“Reasonable Doubt” DP Robert E. Arnold on Lensing Hulu’s Legal Drama
Robert E. Arnold figured he’d paid his dues in Hollywood, working since 2008 as a grip, gaffer, and Steadicam operator on dozens of projects ranging from Big Little Lies and Grown-ish to The Walking Dead and Furious 7. But those credits, along with a degree from Los Angeles’ prestigious American Film Institute, failed to open doors to the coveted Director of Photography position he hankered for. Then came Reasonable Doubt, the first scripted drama produced by Disney’s Onyx Collective.
The Hulu series (which debuted on Sept. 27) focuses on Black defense attorney Jax Stewart (Emayatzy Corinealdi) as she navigates Los Angeles’ legal system on behalf of a charismatic client (Sean Patrick Thomas) who may, or may not, be guilty of murder. The production itself, executive produced by actress Kerry Washington, focuses on employing a diverse crew as part of Onyx Collective’s mission to expand representation in movies and TV for people of color.
Arnold operated the camera on Reasonable Doubt‘s pilot episode filmed by DP Kira Kelly of Insecure fame. Once the show got picked up, he decided to go for it. Lobbying to become one of the series’ two cinematographers, Arnold pitched his ideas over lunch to showrunner Raamla [CQ] Mohamed, put together a reel that included shots from Washington’s hit series Scandal, and met with a roomful of executives to make his case.
Arnold got the gig.
Sharing duties with DP Michael Negrin, Arnold shot four episodes of Reasonable Doubt, including the season finale. Speaking from his Van Nuys home in suburban Los Angeles, the Black Chicago native recapped his rise through the cinematography ranks as a self-described chameleon and articulated the show’s aspiration to look like “The love child between Michael Clayton and Licorice Pizza.”
You’ve racked up a decade’s worth of experience as a camera operator, but Reasonable Doubt represents your first job as a series DP. Stepping up to those responsibilities, what was the big learning curve for you?
My big learning curve was letting go of the camera. The first couple of days were rough because it was hard for me not to operate. But having to answer to so many departments, I finally realized, “Okay, cool, I just need to let the operators do their job, and I’ll communicate to them what’s needed.” The other challenge was that TV forces you to fit inside this time-constraint box. I might want to light a scene and show off, but sometimes I just had to “make it simple, stupid” because I knew our days were riding on it. With episodic TV, it’s like you’re shooting an indie feature every nine days.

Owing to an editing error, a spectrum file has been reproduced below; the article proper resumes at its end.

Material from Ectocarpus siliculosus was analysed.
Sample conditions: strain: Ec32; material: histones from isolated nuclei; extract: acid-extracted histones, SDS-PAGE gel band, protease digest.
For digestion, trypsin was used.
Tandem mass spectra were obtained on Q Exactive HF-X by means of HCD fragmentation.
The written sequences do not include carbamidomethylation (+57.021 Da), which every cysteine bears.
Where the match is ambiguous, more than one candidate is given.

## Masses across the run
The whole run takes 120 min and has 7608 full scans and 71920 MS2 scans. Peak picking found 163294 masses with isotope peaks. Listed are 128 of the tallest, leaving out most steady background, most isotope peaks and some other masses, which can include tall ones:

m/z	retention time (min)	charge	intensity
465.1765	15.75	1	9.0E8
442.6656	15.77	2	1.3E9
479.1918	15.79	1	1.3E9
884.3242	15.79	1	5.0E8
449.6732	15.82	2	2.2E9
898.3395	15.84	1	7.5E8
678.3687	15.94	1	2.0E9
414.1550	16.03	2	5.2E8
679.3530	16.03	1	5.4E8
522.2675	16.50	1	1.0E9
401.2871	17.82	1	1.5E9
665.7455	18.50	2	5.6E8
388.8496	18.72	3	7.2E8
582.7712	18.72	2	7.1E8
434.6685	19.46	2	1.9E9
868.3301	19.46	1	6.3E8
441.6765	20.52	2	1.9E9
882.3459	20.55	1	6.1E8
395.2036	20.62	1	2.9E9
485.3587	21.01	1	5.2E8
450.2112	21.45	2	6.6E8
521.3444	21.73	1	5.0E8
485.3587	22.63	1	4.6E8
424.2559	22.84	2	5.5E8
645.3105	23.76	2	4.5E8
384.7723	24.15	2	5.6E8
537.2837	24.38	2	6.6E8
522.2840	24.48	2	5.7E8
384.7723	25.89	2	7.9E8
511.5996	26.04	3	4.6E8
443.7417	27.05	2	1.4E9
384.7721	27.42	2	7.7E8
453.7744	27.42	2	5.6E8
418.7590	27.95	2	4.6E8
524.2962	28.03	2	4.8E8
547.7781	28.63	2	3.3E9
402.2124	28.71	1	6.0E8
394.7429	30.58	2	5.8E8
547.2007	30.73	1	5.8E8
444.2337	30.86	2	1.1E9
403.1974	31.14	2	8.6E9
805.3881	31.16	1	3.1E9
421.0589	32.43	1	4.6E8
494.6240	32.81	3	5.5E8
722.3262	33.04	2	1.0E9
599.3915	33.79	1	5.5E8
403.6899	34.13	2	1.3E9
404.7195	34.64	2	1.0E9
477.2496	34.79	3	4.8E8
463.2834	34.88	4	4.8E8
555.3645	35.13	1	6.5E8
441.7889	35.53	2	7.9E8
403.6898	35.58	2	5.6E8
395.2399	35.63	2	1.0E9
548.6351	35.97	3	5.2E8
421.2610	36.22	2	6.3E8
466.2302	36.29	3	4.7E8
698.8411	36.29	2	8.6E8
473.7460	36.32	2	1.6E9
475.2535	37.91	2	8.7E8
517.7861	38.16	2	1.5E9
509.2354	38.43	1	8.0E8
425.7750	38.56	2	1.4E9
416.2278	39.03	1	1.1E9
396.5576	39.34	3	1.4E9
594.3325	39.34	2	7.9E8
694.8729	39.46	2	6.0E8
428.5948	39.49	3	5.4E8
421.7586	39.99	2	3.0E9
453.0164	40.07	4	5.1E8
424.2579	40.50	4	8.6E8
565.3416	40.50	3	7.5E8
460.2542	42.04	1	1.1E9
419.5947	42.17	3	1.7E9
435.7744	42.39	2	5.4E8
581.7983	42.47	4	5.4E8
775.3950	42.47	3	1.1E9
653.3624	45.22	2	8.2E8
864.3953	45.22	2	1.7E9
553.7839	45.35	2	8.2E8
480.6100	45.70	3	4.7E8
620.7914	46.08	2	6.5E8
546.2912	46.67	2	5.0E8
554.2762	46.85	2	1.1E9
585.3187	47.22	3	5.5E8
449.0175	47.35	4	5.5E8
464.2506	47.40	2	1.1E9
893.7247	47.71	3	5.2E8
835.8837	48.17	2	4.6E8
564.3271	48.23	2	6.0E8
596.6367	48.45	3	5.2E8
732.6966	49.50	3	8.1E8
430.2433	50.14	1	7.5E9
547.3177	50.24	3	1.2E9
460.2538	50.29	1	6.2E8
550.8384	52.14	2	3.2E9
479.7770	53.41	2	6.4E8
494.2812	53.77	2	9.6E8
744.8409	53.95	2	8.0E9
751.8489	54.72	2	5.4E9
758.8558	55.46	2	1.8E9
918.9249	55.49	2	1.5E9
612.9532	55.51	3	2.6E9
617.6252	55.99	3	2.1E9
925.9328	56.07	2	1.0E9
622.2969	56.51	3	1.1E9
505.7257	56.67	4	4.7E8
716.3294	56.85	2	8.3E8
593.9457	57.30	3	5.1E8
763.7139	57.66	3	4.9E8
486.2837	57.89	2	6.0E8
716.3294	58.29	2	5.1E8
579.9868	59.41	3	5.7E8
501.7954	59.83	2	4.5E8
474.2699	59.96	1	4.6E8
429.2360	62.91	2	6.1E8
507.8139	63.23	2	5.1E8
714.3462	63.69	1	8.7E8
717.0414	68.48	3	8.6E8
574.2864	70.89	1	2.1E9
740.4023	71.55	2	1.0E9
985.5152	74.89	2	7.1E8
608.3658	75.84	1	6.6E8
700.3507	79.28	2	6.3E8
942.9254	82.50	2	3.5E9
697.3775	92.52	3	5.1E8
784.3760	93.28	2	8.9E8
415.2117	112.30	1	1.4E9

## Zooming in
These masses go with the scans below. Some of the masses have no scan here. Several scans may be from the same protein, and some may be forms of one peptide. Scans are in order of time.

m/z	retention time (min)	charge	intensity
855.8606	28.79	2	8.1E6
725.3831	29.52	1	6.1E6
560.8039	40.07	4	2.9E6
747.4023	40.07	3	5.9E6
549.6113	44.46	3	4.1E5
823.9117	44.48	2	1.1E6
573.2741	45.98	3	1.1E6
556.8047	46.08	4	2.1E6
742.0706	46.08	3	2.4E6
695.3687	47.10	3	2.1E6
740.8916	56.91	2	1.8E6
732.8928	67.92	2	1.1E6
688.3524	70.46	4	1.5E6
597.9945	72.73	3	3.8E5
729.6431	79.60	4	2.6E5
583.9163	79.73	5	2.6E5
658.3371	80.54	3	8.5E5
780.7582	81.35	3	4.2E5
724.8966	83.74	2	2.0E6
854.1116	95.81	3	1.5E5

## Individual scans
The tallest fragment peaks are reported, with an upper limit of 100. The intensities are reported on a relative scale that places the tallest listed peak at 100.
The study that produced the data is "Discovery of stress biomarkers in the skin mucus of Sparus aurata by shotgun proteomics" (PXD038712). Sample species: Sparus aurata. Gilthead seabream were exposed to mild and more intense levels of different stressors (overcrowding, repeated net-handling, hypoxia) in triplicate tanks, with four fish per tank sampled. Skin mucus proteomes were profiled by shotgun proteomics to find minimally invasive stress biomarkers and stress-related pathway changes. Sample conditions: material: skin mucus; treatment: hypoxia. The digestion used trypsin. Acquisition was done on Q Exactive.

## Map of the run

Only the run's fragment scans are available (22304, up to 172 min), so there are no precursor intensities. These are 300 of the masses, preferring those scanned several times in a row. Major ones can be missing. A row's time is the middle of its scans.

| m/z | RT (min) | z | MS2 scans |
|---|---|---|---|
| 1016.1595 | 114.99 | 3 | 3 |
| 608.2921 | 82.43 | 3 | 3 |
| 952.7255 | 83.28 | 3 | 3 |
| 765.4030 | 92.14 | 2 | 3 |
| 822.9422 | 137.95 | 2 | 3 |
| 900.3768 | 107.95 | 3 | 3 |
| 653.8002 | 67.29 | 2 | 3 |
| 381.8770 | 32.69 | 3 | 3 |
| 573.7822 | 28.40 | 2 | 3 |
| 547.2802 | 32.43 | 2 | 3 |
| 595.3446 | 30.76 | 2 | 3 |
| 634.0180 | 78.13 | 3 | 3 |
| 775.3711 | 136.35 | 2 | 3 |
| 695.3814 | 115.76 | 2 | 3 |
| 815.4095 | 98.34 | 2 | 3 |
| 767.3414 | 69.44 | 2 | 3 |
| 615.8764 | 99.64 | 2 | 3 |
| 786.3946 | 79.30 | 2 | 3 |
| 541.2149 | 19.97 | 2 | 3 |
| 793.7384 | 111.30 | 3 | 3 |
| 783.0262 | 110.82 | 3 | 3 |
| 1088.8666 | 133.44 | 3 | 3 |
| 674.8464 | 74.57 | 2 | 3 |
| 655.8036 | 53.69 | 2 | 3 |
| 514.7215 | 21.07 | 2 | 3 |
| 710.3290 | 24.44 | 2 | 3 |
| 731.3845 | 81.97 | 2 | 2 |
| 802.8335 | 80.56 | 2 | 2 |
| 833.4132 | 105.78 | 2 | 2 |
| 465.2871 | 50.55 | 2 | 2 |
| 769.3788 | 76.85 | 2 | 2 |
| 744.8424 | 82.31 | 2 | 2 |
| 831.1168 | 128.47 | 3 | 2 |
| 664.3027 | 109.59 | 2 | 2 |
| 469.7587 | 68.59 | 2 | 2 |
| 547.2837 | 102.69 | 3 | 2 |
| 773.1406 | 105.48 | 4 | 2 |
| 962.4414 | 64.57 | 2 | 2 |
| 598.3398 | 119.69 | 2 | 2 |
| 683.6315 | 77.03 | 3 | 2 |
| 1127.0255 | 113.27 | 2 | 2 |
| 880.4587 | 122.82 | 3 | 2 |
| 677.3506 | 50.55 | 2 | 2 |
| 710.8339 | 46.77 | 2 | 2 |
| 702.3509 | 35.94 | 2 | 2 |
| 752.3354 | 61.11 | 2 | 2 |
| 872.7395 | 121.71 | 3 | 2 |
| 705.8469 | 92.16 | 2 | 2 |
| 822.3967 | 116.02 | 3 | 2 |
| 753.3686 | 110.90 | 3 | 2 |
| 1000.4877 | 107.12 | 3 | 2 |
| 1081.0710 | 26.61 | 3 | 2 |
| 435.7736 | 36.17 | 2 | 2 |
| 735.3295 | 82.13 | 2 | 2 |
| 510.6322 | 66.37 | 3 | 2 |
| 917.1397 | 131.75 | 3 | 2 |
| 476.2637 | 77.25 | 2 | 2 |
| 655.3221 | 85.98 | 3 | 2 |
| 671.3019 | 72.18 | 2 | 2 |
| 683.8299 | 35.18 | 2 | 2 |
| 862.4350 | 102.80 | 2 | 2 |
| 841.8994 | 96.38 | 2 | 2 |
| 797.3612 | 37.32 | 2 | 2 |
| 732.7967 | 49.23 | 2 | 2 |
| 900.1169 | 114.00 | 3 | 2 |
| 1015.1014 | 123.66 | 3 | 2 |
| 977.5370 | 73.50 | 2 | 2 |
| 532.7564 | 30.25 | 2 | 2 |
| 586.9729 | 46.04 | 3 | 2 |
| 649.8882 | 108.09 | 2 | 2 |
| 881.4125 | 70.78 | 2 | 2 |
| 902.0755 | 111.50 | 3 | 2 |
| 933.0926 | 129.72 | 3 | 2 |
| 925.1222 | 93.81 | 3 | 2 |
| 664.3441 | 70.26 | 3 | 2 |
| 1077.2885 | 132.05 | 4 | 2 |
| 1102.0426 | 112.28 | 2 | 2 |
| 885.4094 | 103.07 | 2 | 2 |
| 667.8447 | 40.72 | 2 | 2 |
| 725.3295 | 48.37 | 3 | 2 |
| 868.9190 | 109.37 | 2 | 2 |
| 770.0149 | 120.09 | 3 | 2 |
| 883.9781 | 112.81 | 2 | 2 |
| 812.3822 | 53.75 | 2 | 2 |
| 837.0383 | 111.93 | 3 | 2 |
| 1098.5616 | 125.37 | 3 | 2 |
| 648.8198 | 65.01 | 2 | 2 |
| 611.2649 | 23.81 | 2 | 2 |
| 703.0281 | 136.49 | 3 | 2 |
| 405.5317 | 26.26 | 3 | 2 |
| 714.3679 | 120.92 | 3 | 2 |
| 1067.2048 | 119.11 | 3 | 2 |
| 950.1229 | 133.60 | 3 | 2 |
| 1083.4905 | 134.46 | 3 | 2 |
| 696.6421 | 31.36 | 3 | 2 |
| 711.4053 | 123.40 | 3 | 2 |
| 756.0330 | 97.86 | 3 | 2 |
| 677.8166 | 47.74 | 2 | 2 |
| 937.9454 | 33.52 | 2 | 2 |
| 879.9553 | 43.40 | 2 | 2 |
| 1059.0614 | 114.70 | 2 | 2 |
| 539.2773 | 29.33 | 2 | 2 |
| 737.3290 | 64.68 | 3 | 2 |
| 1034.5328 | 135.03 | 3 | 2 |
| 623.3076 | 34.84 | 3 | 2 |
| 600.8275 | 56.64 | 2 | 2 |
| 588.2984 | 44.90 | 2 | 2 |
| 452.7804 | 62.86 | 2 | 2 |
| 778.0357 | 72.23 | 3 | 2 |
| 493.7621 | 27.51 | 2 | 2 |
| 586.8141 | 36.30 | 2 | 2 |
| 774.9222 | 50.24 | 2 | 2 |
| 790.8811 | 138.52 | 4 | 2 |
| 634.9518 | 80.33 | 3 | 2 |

Cinematographer Kira Kelly shot the pilot, establishing the visual aesthetic for the entire series. What was it like for you working within those parameters?
I operated for Kira when she shot the pilot. I was able to adapt the look very easily since I was there from the inception.
And what was the look you guys were going for?
The goal was for Reasonable Doubt to look like Michael Clayton and Licorice Pizza had a baby. Those were the comps that came from the showrunner Raamla Mohamed.
How did you translate that creative brief in terms of camera moves and composition?
Any time we moved the camera, it would be to move the story forward. What happens in television sometimes is that the camera moves without purpose. My goal was to always make the camera speak to what was happening within a scene and the arc of the episode.
What kind of camera gear did you use?
We used Sony Venice version 1, with Zeiss Supreme lenses and Beck lenses. Kira originally shot on Panavision, which would have been my preference. If we get a Season 2, I’ll go back to Panavision.
Los Angeles has, of course, been the backdrop for tons of shows, but this series has some fresh locations. Where did you shoot exteriors?